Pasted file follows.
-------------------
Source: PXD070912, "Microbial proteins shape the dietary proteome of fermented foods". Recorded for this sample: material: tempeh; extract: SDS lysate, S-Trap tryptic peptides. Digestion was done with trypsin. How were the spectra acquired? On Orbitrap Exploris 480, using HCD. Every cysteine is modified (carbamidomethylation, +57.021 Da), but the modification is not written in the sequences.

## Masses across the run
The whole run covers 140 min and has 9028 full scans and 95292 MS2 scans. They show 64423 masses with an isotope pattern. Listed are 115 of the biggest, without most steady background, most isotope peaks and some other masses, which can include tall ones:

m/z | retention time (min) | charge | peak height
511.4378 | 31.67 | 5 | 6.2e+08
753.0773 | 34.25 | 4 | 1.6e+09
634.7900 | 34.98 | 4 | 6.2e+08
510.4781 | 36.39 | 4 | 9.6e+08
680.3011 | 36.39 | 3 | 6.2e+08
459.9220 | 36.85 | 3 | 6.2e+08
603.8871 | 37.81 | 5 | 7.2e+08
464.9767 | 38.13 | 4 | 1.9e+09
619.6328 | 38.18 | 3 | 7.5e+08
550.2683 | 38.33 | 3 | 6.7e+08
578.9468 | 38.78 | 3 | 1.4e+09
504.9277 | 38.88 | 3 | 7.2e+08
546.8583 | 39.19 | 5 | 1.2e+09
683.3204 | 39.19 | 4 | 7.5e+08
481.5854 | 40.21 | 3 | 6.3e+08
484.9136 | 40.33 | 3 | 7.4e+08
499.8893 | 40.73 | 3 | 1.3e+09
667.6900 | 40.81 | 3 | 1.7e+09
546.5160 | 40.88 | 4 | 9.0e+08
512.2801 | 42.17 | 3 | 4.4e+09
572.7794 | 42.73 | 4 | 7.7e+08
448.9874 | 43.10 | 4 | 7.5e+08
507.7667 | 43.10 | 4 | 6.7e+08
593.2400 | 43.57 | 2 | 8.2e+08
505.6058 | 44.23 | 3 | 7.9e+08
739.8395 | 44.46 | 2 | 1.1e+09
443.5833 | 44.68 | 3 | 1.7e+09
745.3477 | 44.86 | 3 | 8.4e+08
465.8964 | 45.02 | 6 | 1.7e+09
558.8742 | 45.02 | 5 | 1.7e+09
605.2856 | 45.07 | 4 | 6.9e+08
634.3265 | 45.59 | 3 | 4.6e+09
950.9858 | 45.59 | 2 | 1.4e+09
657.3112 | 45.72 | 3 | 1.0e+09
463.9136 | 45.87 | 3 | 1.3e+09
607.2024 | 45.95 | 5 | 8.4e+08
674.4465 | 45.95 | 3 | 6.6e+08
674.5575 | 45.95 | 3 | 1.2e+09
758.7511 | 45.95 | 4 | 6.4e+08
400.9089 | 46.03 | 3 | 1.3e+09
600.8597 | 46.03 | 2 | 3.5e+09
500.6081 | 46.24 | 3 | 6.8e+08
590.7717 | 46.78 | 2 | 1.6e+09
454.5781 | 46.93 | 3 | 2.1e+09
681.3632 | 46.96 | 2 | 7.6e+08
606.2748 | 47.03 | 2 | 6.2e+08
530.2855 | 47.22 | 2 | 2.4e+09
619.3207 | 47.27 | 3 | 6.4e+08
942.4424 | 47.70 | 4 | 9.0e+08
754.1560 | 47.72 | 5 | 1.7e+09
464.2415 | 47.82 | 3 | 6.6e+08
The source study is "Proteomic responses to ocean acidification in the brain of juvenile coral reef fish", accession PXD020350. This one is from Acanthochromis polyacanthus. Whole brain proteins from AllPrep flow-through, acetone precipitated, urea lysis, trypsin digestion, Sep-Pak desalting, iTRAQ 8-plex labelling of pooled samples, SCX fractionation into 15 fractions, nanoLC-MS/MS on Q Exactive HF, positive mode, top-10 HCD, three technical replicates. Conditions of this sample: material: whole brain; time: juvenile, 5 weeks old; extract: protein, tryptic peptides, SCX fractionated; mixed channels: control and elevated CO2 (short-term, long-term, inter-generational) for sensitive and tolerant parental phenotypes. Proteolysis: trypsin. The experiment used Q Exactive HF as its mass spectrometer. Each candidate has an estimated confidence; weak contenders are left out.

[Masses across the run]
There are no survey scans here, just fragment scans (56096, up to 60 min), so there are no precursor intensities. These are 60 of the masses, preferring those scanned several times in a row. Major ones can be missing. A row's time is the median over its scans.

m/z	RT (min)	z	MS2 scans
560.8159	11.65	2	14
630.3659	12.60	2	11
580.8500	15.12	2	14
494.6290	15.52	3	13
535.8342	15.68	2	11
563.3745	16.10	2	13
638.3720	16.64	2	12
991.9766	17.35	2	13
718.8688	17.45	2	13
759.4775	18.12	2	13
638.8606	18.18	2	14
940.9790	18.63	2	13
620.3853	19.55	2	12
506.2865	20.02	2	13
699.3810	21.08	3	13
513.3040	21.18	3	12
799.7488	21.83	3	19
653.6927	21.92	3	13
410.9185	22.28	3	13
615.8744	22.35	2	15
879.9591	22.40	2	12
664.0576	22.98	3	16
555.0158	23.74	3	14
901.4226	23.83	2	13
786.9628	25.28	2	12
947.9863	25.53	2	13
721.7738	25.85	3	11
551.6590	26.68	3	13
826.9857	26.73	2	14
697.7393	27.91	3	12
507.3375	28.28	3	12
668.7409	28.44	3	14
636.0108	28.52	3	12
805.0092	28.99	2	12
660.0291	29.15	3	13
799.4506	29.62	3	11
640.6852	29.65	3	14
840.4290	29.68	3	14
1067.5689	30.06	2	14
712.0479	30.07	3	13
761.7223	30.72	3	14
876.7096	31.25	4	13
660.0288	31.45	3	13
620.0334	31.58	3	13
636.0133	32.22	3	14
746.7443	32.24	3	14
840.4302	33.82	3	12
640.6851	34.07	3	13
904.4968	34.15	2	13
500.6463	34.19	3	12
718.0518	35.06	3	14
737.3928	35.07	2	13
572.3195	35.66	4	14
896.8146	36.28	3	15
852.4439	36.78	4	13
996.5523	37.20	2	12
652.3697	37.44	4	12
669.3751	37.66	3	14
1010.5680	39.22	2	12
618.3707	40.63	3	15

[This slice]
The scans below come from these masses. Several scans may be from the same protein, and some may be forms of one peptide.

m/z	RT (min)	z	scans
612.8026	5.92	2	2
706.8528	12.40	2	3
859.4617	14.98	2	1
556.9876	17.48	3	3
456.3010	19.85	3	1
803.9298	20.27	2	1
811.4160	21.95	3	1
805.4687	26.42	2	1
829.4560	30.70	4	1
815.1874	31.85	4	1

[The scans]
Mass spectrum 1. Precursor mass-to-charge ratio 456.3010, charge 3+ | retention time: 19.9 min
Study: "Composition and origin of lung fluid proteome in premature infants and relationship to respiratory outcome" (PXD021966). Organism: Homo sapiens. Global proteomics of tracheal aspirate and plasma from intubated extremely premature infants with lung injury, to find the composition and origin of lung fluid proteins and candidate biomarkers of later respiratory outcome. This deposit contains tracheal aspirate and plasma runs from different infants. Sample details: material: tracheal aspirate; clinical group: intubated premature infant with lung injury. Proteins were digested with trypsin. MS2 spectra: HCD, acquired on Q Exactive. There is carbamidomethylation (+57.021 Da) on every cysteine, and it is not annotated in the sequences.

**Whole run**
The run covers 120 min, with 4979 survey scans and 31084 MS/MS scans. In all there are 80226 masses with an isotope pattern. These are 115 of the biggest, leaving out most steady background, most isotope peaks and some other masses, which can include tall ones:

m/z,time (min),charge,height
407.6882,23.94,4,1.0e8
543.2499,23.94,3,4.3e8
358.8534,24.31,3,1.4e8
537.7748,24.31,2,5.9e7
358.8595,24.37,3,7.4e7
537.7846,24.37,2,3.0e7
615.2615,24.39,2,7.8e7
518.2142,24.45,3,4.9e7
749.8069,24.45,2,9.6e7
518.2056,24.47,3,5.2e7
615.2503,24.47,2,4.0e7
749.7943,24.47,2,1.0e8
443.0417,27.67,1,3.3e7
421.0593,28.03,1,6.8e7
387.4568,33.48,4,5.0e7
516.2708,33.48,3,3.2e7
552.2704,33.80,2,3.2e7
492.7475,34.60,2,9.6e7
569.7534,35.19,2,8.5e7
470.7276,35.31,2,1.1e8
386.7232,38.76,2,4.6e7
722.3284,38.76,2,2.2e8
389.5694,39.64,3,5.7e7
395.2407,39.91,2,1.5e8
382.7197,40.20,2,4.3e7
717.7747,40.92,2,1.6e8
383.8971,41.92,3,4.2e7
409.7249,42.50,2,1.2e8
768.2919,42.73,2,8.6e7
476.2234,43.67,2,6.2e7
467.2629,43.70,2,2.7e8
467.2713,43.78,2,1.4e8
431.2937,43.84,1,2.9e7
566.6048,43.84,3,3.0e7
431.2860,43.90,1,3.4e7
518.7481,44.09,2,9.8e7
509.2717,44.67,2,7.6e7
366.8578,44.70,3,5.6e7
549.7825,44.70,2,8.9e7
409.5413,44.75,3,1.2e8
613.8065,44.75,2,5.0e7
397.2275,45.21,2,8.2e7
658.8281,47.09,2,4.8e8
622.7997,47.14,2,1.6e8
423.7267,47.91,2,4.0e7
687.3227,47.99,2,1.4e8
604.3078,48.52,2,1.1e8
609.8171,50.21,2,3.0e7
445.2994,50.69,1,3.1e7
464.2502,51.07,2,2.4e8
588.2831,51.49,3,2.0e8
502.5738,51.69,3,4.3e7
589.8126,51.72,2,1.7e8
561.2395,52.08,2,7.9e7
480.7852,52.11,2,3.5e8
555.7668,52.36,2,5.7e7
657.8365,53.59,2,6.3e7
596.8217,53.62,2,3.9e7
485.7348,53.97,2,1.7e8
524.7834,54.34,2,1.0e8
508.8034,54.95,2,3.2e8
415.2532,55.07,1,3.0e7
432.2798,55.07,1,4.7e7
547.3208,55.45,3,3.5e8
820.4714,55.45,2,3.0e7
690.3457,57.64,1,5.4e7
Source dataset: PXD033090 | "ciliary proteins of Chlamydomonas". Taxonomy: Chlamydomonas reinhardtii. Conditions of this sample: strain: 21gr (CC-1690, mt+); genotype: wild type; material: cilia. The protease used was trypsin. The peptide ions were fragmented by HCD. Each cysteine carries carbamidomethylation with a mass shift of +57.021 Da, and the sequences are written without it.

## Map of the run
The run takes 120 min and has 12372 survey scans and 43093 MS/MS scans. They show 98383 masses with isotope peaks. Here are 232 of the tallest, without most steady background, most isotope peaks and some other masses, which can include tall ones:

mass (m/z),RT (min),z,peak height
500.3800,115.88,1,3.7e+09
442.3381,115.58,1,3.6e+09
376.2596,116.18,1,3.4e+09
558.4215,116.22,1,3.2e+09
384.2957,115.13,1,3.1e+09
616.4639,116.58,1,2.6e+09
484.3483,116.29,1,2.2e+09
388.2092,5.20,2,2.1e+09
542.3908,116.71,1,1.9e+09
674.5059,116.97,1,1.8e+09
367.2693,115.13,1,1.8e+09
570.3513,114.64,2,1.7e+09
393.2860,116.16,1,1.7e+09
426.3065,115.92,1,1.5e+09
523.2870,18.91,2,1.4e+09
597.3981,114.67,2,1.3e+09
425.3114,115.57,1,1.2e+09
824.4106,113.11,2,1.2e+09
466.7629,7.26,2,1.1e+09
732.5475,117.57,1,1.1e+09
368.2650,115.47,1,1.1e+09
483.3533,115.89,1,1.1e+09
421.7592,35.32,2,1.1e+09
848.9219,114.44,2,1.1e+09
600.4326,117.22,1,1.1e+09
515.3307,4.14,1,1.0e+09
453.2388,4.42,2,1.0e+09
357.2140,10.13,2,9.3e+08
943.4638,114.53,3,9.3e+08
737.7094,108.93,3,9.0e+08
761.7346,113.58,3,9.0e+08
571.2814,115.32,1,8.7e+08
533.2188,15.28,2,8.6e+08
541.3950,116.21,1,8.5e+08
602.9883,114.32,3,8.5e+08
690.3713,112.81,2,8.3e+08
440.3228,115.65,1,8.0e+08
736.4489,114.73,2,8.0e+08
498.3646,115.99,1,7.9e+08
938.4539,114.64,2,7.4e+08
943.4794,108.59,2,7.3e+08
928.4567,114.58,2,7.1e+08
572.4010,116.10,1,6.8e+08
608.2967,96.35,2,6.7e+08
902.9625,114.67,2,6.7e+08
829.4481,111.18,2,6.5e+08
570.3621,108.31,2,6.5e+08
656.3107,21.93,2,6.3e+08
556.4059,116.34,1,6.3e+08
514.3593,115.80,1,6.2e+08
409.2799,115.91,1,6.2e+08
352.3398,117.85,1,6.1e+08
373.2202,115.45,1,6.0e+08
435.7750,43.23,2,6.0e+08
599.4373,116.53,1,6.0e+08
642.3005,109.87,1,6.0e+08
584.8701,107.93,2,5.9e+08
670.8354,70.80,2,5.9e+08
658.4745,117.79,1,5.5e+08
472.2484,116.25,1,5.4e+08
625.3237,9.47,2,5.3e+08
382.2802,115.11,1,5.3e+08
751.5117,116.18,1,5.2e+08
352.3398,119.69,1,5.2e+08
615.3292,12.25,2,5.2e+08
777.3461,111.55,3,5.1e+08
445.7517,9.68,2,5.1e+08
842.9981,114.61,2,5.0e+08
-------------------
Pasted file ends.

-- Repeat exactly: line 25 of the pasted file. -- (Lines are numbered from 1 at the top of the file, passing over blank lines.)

572.7794 | 42.73 | 4 | 7.7e+08